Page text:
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Vultures to be tracked with transmitters in Maharashtra

 The state forest department and Bombay Natural History Society (BNHS) will launch an in-situ vulture conservation project in Maharashtra from next month. The Rs 1 crore project will be funded by Compensatory Afforestation Fund Management and Planning Authority (CAMPA). As part of the project, vultures will be tracked by satellite using a platform transmitter (PTT) to study their foraging range. The birds will be caught and satellite transmitters will be put on their backs, to track their movements. The transmitter will have GPS units attached so accurate information will be available about its location. It would also be possible to obtain vulture carcass if it dies for any reason.


The cause of mortality will be determined by a post mortem. The forest department is implementing a similar project to tag endangered GIBs with the help of Wildlife Institute of India (WII). BNHS is engaged in vulture conservation and captive breeding for nearly a decade now. The in-situ or on-site conservation is conservation of genetic resources in natural populations of plant or animal species. BNHS principal scientist Vibhu Prakash was in the city to discuss the proposal with chief wildlife warden Sarjan Bhagat on Tuesday. "We asked BNHS to modify its proposal and include other vulture landscapes in Thane and Nashik as well. Presently, vultures are found in Pench and Gadchiroli, but we don't have any details about the species and its numbers, except for its distribution in certain pockets," said Bhagat.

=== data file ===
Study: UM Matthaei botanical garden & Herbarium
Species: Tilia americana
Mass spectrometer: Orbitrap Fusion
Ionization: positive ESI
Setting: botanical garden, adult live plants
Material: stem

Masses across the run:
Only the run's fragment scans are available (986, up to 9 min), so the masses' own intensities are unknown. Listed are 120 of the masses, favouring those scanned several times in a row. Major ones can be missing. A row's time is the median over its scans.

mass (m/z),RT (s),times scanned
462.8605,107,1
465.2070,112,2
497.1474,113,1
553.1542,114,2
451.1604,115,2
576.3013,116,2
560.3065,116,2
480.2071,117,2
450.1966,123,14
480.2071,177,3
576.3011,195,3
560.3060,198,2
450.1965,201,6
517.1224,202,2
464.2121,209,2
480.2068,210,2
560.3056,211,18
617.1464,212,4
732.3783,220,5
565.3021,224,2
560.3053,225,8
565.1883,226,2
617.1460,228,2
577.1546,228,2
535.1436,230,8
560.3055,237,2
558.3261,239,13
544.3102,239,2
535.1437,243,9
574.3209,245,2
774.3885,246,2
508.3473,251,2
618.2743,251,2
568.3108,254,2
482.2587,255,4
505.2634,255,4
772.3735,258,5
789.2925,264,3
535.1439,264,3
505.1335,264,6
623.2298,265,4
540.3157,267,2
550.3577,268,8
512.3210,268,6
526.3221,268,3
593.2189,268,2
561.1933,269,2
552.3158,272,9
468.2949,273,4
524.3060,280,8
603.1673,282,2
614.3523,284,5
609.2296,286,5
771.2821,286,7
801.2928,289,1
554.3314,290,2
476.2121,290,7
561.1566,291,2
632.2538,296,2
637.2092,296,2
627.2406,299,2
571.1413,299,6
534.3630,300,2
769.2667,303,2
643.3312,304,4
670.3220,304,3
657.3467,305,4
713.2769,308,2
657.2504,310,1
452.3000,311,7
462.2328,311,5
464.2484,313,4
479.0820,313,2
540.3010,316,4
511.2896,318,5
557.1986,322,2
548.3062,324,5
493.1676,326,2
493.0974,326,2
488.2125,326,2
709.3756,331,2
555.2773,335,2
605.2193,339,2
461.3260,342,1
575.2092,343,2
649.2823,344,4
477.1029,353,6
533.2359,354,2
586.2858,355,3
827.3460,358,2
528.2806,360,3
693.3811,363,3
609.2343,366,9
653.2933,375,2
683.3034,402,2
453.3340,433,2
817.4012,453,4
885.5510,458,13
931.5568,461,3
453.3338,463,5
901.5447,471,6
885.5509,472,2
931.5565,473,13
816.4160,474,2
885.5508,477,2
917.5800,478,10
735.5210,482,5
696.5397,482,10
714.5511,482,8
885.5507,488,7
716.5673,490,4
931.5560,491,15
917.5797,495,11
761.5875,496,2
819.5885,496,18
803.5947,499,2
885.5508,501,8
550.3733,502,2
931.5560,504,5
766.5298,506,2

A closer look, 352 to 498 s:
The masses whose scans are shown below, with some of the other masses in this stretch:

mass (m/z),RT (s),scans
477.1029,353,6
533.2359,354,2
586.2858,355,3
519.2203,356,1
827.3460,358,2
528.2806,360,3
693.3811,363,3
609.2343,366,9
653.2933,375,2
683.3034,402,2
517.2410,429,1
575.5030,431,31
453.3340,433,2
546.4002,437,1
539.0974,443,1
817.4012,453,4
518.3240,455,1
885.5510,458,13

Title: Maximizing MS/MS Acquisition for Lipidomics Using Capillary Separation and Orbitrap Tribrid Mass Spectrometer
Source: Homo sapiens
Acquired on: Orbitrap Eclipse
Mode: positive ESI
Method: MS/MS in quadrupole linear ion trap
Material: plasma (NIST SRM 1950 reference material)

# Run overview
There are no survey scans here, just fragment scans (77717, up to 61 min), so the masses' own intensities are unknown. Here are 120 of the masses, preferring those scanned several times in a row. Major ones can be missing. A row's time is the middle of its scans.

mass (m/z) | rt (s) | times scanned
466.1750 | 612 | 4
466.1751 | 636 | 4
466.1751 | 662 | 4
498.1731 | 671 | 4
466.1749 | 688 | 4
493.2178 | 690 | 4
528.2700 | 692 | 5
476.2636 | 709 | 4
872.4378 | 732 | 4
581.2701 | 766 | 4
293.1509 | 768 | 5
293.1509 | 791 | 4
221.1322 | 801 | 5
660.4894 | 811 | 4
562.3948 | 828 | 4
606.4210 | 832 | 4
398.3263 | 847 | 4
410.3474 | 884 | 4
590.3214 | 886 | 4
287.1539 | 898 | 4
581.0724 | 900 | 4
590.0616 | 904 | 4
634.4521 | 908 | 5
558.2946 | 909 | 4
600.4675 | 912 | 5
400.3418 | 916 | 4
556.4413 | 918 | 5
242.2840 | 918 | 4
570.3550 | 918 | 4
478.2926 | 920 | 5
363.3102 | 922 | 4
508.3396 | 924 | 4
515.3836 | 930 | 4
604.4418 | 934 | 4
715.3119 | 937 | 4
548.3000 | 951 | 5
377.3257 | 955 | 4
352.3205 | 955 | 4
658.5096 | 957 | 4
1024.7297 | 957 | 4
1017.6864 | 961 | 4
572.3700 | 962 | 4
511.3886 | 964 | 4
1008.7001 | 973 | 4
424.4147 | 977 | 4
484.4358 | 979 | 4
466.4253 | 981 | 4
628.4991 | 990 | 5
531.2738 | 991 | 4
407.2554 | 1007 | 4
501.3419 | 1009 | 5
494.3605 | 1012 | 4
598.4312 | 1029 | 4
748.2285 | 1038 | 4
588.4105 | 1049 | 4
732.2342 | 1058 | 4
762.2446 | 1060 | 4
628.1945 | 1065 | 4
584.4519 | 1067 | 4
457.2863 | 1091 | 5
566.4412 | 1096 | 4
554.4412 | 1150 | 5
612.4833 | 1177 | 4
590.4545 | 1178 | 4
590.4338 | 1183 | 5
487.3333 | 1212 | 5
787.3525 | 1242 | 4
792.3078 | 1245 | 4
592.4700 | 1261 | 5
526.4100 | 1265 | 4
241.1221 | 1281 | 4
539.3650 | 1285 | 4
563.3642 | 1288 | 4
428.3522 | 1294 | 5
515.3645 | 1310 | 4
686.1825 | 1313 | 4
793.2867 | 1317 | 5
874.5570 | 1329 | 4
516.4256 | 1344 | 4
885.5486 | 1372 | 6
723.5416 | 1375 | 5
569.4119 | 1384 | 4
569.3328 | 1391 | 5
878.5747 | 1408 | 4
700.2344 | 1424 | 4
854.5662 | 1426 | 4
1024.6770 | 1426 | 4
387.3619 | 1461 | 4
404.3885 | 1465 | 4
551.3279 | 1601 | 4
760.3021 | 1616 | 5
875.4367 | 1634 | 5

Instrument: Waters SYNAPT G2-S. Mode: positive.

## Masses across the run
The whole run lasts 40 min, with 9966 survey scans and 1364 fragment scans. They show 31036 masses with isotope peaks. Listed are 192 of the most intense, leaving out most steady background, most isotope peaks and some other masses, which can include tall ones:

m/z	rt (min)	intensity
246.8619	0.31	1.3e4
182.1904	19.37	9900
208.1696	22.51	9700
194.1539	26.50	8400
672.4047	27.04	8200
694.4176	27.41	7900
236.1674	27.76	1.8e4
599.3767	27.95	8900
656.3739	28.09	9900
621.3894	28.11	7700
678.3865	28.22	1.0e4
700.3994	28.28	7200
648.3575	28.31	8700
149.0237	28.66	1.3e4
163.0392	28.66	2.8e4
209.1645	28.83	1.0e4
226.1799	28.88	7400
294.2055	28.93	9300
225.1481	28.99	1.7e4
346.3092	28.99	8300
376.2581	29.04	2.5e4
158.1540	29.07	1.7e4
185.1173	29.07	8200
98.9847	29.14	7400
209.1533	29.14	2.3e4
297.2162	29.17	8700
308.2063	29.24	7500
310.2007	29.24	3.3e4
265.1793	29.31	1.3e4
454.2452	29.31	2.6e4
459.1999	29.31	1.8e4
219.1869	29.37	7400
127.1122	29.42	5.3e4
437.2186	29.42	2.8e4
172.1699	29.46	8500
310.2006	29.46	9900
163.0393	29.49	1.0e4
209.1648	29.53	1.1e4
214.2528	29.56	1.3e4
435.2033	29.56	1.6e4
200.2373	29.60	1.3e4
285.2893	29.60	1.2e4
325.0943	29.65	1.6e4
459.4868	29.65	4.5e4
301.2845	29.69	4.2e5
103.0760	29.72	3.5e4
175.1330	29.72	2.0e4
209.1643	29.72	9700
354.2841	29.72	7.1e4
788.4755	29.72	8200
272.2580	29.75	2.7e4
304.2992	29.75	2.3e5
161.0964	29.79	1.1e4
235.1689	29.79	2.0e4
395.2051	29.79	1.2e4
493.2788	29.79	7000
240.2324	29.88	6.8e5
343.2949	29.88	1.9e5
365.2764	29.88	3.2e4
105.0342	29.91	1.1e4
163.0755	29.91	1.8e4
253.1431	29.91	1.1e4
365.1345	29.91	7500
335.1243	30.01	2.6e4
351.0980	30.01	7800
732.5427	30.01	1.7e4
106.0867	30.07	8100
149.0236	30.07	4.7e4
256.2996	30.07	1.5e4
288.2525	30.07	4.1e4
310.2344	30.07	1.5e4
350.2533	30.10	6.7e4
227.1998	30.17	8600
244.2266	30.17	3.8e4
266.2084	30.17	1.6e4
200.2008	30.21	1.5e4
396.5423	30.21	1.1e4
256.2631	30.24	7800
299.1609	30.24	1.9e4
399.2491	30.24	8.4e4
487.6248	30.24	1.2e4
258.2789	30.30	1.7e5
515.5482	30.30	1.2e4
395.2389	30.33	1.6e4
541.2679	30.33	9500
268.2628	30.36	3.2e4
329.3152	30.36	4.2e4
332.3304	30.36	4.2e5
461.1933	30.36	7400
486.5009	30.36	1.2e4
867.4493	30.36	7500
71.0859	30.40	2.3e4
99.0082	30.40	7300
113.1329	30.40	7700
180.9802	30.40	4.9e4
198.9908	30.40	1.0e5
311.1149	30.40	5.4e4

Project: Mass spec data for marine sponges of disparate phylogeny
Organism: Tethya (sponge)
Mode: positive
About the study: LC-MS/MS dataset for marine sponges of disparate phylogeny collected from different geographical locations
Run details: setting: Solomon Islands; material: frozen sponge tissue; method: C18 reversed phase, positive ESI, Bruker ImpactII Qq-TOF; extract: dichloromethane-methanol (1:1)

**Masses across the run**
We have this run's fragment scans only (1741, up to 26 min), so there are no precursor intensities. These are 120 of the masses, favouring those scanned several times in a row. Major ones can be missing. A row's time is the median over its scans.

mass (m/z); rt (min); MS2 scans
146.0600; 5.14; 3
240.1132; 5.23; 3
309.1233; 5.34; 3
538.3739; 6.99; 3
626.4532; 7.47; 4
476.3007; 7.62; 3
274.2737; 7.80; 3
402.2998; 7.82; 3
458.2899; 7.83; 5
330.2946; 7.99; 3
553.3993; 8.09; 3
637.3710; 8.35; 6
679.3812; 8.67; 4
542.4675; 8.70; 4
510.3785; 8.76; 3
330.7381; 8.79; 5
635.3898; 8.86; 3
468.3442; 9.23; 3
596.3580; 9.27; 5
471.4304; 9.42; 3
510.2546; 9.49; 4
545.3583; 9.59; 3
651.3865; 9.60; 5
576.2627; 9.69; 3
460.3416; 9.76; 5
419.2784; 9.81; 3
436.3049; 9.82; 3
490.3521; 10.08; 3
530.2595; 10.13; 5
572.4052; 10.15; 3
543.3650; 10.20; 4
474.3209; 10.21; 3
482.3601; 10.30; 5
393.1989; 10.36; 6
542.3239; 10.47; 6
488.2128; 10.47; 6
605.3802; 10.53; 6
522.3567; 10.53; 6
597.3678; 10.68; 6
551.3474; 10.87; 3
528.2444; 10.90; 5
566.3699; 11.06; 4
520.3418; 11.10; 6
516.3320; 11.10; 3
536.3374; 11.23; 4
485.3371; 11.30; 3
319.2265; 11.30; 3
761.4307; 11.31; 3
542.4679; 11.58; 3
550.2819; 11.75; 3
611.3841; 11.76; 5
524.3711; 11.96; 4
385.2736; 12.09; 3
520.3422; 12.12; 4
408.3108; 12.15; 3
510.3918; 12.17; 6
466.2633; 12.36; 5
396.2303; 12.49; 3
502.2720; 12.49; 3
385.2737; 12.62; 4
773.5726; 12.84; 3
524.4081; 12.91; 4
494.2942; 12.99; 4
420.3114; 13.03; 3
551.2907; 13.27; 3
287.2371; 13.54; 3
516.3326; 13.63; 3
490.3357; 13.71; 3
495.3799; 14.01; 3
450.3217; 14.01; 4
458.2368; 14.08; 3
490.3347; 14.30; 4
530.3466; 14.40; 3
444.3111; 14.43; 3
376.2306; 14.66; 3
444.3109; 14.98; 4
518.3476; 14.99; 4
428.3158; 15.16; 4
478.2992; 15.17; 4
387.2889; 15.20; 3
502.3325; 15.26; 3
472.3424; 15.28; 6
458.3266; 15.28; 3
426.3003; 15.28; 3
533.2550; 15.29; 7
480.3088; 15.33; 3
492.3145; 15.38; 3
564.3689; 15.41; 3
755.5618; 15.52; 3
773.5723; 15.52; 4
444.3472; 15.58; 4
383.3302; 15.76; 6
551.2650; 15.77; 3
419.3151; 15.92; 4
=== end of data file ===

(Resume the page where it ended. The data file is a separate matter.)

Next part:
Vibhu Prakash said in order to conserve birds on-site, an area of 100km radius (30,000 sq km) around the vulture nesting site needs to be made safe from Diclofenac and other factors affecting vulture population. This is the line of thought behind making vulture safe zones. The project has been initiated in Gujarat, Uttar Pradesh, Jharkhand and Uttarakhand by BNHS with state bodies. The initial proposal, submitted by BNHS 15 days ago, is based on locations 100km away from Umred, the main centre. It includes vulture landscape in Pench, Gadchiroli, Yavatmal, Umred, Wardha and Pench and Tadoba tiger reserves. Prakash said the project is for five years. It will help vulture conservation by making sure there is no Diclofenac in vulture food.


This is the drug responsible for the crash in vulture populations and continues to kill vultures. The misuse of multi-dose vials of human formulations of the drug for treating livestock is major problem for vultures. The project will make sure that by advocacy, awareness programmes and executive action, misuse of the drug is stopped in this identified region. The vultures get exposed to the drug when they feed on the carcass of livestock that have died within 72 hours of administration of diclofenac. However, research by city raptor scientist Dr Ajay Poharkar has concluded that vultures in Gadchiroli died due to malaria.


"We will submit a revised proposal this month. Awareness, advocacy and monitoring are the three major components of this whole exercise. The project will include data collection, species identification, getting details about nesting sites, population etc about vulture species," Prakash said. In a span of a few years in the 90s, nearly 99% of vultures in India and other South Asian countries vanished. However, in protected areas like Pench in Maharashtra, their number is now growing.


Times of India, Delhi, 5th June 2014